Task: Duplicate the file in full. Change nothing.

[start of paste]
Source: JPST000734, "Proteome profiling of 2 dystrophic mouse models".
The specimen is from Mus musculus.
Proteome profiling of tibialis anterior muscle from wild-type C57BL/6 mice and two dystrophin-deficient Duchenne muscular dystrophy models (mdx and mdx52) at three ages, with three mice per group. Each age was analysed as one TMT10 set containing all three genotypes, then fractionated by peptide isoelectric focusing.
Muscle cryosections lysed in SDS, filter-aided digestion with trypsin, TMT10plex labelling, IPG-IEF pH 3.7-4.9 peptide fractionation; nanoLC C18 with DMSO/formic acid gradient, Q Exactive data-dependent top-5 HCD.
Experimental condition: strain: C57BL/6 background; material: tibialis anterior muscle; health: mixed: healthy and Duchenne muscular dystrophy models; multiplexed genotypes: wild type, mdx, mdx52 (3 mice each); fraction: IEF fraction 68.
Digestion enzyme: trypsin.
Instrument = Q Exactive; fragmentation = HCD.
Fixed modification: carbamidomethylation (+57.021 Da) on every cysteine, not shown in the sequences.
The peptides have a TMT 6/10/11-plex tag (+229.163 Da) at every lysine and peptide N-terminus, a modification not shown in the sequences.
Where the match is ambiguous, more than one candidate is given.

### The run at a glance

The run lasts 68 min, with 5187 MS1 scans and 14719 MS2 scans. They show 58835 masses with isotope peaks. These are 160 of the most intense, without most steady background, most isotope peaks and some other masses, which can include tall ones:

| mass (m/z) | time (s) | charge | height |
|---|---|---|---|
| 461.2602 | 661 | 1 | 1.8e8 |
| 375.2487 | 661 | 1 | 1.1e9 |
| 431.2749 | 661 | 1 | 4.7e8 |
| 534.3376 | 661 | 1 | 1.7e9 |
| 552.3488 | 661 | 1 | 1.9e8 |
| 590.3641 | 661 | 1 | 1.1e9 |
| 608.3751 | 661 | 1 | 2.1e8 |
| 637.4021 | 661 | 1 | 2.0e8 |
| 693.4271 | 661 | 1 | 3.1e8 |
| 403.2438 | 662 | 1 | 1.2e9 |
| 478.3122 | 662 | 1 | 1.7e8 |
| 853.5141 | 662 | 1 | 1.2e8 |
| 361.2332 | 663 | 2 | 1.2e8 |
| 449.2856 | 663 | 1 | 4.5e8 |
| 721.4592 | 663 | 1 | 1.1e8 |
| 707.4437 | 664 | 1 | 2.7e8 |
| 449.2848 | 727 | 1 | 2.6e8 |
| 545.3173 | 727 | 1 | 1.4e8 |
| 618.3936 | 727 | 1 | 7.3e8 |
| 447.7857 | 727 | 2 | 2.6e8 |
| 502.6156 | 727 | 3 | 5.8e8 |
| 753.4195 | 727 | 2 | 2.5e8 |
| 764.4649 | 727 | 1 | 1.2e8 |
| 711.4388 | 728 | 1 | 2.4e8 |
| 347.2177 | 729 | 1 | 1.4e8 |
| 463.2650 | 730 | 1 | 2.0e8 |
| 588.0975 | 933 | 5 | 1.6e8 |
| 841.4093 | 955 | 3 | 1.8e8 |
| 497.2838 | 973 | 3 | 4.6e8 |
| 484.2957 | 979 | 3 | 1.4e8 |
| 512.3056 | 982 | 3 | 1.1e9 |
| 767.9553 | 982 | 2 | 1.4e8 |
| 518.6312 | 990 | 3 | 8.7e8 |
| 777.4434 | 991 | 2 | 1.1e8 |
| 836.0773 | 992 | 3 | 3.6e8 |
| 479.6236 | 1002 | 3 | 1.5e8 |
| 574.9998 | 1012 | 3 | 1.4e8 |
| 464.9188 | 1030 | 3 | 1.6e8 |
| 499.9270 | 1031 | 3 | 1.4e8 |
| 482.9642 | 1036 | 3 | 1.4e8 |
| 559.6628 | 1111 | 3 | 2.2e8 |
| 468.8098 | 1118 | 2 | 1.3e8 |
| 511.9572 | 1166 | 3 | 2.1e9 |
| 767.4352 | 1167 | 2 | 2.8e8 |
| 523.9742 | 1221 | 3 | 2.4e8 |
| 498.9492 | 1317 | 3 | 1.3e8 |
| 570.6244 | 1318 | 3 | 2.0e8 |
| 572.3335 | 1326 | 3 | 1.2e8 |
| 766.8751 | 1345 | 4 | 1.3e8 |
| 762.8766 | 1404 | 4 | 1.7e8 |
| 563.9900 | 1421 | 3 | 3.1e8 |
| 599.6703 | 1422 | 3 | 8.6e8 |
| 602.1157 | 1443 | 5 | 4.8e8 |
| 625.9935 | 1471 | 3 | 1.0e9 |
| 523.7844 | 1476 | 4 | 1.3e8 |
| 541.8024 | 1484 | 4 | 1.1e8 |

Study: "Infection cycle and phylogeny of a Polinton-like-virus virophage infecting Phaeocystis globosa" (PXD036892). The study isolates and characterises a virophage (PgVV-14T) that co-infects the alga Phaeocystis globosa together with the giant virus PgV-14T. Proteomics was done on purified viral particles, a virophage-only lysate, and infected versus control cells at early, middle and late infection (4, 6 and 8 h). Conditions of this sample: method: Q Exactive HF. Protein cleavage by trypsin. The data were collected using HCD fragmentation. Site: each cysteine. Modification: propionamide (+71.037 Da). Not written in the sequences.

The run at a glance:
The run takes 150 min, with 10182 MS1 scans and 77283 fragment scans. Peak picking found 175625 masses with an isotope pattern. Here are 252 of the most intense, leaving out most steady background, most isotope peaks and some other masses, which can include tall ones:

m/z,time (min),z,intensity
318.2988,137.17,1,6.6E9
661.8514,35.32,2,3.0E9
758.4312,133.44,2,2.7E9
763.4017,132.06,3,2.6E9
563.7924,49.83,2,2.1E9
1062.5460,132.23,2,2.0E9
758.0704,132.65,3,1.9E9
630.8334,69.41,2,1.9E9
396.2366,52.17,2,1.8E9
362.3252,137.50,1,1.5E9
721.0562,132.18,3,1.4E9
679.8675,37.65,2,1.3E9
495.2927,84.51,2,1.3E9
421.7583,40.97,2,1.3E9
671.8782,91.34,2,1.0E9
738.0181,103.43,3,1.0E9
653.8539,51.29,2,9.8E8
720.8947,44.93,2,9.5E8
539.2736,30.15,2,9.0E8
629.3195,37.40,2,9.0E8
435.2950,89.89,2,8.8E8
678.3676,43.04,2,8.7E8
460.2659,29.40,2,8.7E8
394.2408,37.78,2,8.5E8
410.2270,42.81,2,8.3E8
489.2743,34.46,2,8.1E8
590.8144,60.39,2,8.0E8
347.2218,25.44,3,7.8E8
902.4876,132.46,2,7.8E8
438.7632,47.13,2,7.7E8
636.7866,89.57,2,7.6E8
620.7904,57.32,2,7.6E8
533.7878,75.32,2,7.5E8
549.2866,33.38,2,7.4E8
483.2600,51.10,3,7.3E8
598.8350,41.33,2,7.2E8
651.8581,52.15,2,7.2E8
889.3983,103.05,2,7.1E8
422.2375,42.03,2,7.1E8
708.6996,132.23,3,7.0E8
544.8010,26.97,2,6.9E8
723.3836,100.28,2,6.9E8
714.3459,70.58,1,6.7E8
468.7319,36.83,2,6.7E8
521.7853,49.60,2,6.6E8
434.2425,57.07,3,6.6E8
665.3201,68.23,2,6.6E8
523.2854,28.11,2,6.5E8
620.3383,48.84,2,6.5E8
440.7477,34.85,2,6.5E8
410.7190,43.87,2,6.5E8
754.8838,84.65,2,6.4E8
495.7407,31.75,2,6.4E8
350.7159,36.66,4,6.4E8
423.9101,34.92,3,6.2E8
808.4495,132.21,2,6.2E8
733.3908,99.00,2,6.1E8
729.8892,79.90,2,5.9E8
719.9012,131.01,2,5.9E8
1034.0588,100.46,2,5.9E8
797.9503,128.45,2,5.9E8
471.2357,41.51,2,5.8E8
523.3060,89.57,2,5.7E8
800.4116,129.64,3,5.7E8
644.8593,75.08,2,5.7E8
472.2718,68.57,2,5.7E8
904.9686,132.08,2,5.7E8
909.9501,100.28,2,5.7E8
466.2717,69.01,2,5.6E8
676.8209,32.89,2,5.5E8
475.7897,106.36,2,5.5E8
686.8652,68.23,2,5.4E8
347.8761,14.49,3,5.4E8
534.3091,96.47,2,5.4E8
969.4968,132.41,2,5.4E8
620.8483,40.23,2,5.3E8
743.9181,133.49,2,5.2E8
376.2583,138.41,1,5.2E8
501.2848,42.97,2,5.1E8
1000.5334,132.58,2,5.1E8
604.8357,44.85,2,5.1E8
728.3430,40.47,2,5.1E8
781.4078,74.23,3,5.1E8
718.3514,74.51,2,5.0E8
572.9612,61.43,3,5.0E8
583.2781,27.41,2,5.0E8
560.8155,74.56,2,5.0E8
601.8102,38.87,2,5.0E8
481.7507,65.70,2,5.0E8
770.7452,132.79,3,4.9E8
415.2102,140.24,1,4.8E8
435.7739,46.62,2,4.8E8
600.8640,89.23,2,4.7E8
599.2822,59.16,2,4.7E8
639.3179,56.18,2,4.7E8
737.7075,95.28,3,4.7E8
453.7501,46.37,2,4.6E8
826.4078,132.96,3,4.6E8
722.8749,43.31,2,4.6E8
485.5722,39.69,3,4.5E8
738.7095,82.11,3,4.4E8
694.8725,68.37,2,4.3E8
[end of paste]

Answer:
Source: JPST000734, "Proteome profiling of 2 dystrophic mouse models".
The specimen is from Mus musculus.
Proteome profiling of tibialis anterior muscle from wild-type C57BL/6 mice and two dystrophin-deficient Duchenne muscular dystrophy models (mdx and mdx52) at three ages, with three mice per group. Each age was analysed as one TMT10 set containing all three genotypes, then fractionated by peptide isoelectric focusing.
Muscle cryosections lysed in SDS, filter-aided digestion with trypsin, TMT10plex labelling, IPG-IEF pH 3.7-4.9 peptide fractionation; nanoLC C18 with DMSO/formic acid gradient, Q Exactive data-dependent top-5 HCD.
Experimental condition: strain: C57BL/6 background; material: tibialis anterior muscle; health: mixed: healthy and Duchenne muscular dystrophy models; multiplexed genotypes: wild type, mdx, mdx52 (3 mice each); fraction: IEF fraction 68.
Digestion enzyme: trypsin.
Instrument = Q Exactive; fragmentation = HCD.
Fixed modification: carbamidomethylation (+57.021 Da) on every cysteine, not shown in the sequences.
The peptides have a TMT 6/10/11-plex tag (+229.163 Da) at every lysine and peptide N-terminus, a modification not shown in the sequences.
Where the match is ambiguous, more than one candidate is given.

### The run at a glance

The run lasts 68 min, with 5187 MS1 scans and 14719 MS2 scans. They show 58835 masses with isotope peaks. These are 160 of the most intense, without most steady background, most isotope peaks and some other masses, which can include tall ones:

| mass (m/z) | time (s) | charge | height |
|---|---|---|---|
| 461.2602 | 661 | 1 | 1.8e8 |
| 375.2487 | 661 | 1 | 1.1e9 |
| 431.2749 | 661 | 1 | 4.7e8 |
| 534.3376 | 661 | 1 | 1.7e9 |
| 552.3488 | 661 | 1 | 1.9e8 |
| 590.3641 | 661 | 1 | 1.1e9 |
| 608.3751 | 661 | 1 | 2.1e8 |
| 637.4021 | 661 | 1 | 2.0e8 |
| 693.4271 | 661 | 1 | 3.1e8 |
| 403.2438 | 662 | 1 | 1.2e9 |
| 478.3122 | 662 | 1 | 1.7e8 |
| 853.5141 | 662 | 1 | 1.2e8 |
| 361.2332 | 663 | 2 | 1.2e8 |
| 449.2856 | 663 | 1 | 4.5e8 |
| 721.4592 | 663 | 1 | 1.1e8 |
| 707.4437 | 664 | 1 | 2.7e8 |
| 449.2848 | 727 | 1 | 2.6e8 |
| 545.3173 | 727 | 1 | 1.4e8 |
| 618.3936 | 727 | 1 | 7.3e8 |
| 447.7857 | 727 | 2 | 2.6e8 |
| 502.6156 | 727 | 3 | 5.8e8 |
| 753.4195 | 727 | 2 | 2.5e8 |
| 764.4649 | 727 | 1 | 1.2e8 |
| 711.4388 | 728 | 1 | 2.4e8 |
| 347.2177 | 729 | 1 | 1.4e8 |
| 463.2650 | 730 | 1 | 2.0e8 |
| 588.0975 | 933 | 5 | 1.6e8 |
| 841.4093 | 955 | 3 | 1.8e8 |
| 497.2838 | 973 | 3 | 4.6e8 |
| 484.2957 | 979 | 3 | 1.4e8 |
| 512.3056 | 982 | 3 | 1.1e9 |
| 767.9553 | 982 | 2 | 1.4e8 |
| 518.6312 | 990 | 3 | 8.7e8 |
| 777.4434 | 991 | 2 | 1.1e8 |
| 836.0773 | 992 | 3 | 3.6e8 |
| 479.6236 | 1002 | 3 | 1.5e8 |
| 574.9998 | 1012 | 3 | 1.4e8 |
| 464.9188 | 1030 | 3 | 1.6e8 |
| 499.9270 | 1031 | 3 | 1.4e8 |
| 482.9642 | 1036 | 3 | 1.4e8 |
| 559.6628 | 1111 | 3 | 2.2e8 |
| 468.8098 | 1118 | 2 | 1.3e8 |
| 511.9572 | 1166 | 3 | 2.1e9 |
| 767.4352 | 1167 | 2 | 2.8e8 |
| 523.9742 | 1221 | 3 | 2.4e8 |
| 498.9492 | 1317 | 3 | 1.3e8 |
| 570.6244 | 1318 | 3 | 2.0e8 |
| 572.3335 | 1326 | 3 | 1.2e8 |
| 766.8751 | 1345 | 4 | 1.3e8 |
| 762.8766 | 1404 | 4 | 1.7e8 |
| 563.9900 | 1421 | 3 | 3.1e8 |
| 599.6703 | 1422 | 3 | 8.6e8 |
| 602.1157 | 1443 | 5 | 4.8e8 |
| 625.9935 | 1471 | 3 | 1.0e9 |
| 523.7844 | 1476 | 4 | 1.3e8 |
| 541.8024 | 1484 | 4 | 1.1e8 |

Study: "Infection cycle and phylogeny of a Polinton-like-virus virophage infecting Phaeocystis globosa" (PXD036892). The study isolates and characterises a virophage (PgVV-14T) that co-infects the alga Phaeocystis globosa together with the giant virus PgV-14T. Proteomics was done on purified viral particles, a virophage-only lysate, and infected versus control cells at early, middle and late infection (4, 6 and 8 h). Conditions of this sample: method: Q Exactive HF. Protein cleavage by trypsin. The data were collected using HCD fragmentation. Site: each cysteine. Modification: propionamide (+71.037 Da). Not written in the sequences.

The run at a glance:
The run takes 150 min, with 10182 MS1 scans and 77283 fragment scans. Peak picking found 175625 masses with an isotope pattern. Here are 252 of the most intense, leaving out most steady background, most isotope peaks and some other masses, which can include tall ones:

m/z,time (min),z,intensity
318.2988,137.17,1,6.6E9
661.8514,35.32,2,3.0E9
758.4312,133.44,2,2.7E9
763.4017,132.06,3,2.6E9
563.7924,49.83,2,2.1E9
1062.5460,132.23,2,2.0E9
758.0704,132.65,3,1.9E9
630.8334,69.41,2,1.9E9
396.2366,52.17,2,1.8E9
362.3252,137.50,1,1.5E9
721.0562,132.18,3,1.4E9
679.8675,37.65,2,1.3E9
495.2927,84.51,2,1.3E9
421.7583,40.97,2,1.3E9
671.8782,91.34,2,1.0E9
738.0181,103.43,3,1.0E9
653.8539,51.29,2,9.8E8
720.8947,44.93,2,9.5E8
539.2736,30.15,2,9.0E8
629.3195,37.40,2,9.0E8
435.2950,89.89,2,8.8E8
678.3676,43.04,2,8.7E8
460.2659,29.40,2,8.7E8
394.2408,37.78,2,8.5E8
410.2270,42.81,2,8.3E8
489.2743,34.46,2,8.1E8
590.8144,60.39,2,8.0E8
347.2218,25.44,3,7.8E8
902.4876,132.46,2,7.8E8
438.7632,47.13,2,7.7E8
636.7866,89.57,2,7.6E8
620.7904,57.32,2,7.6E8
533.7878,75.32,2,7.5E8
549.2866,33.38,2,7.4E8
483.2600,51.10,3,7.3E8
598.8350,41.33,2,7.2E8
651.8581,52.15,2,7.2E8
889.3983,103.05,2,7.1E8
422.2375,42.03,2,7.1E8
708.6996,132.23,3,7.0E8
544.8010,26.97,2,6.9E8
723.3836,100.28,2,6.9E8
714.3459,70.58,1,6.7E8
468.7319,36.83,2,6.7E8
521.7853,49.60,2,6.6E8
434.2425,57.07,3,6.6E8
665.3201,68.23,2,6.6E8
523.2854,28.11,2,6.5E8
620.3383,48.84,2,6.5E8
440.7477,34.85,2,6.5E8
410.7190,43.87,2,6.5E8
754.8838,84.65,2,6.4E8
495.7407,31.75,2,6.4E8
350.7159,36.66,4,6.4E8
423.9101,34.92,3,6.2E8
808.4495,132.21,2,6.2E8
733.3908,99.00,2,6.1E8
729.8892,79.90,2,5.9E8
719.9012,131.01,2,5.9E8
1034.0588,100.46,2,5.9E8
797.9503,128.45,2,5.9E8
471.2357,41.51,2,5.8E8
523.3060,89.57,2,5.7E8
800.4116,129.64,3,5.7E8
644.8593,75.08,2,5.7E8
472.2718,68.57,2,5.7E8
904.9686,132.08,2,5.7E8
909.9501,100.28,2,5.7E8
466.2717,69.01,2,5.6E8
676.8209,32.89,2,5.5E8
475.7897,106.36,2,5.5E8
686.8652,68.23,2,5.4E8
347.8761,14.49,3,5.4E8
534.3091,96.47,2,5.4E8
969.4968,132.41,2,5.4E8
620.8483,40.23,2,5.3E8
743.9181,133.49,2,5.2E8
376.2583,138.41,1,5.2E8
501.2848,42.97,2,5.1E8
1000.5334,132.58,2,5.1E8
604.8357,44.85,2,5.1E8
728.3430,40.47,2,5.1E8
781.4078,74.23,3,5.1E8
718.3514,74.51,2,5.0E8
572.9612,61.43,3,5.0E8
583.2781,27.41,2,5.0E8
560.8155,74.56,2,5.0E8
601.8102,38.87,2,5.0E8
481.7507,65.70,2,5.0E8
770.7452,132.79,3,4.9E8
415.2102,140.24,1,4.8E8
435.7739,46.62,2,4.8E8
600.8640,89.23,2,4.7E8
599.2822,59.16,2,4.7E8
639.3179,56.18,2,4.7E8
737.7075,95.28,3,4.7E8
453.7501,46.37,2,4.6E8
826.4078,132.96,3,4.6E8
722.8749,43.31,2,4.6E8
485.5722,39.69,3,4.5E8
738.7095,82.11,3,4.4E8
694.8725,68.37,2,4.3E8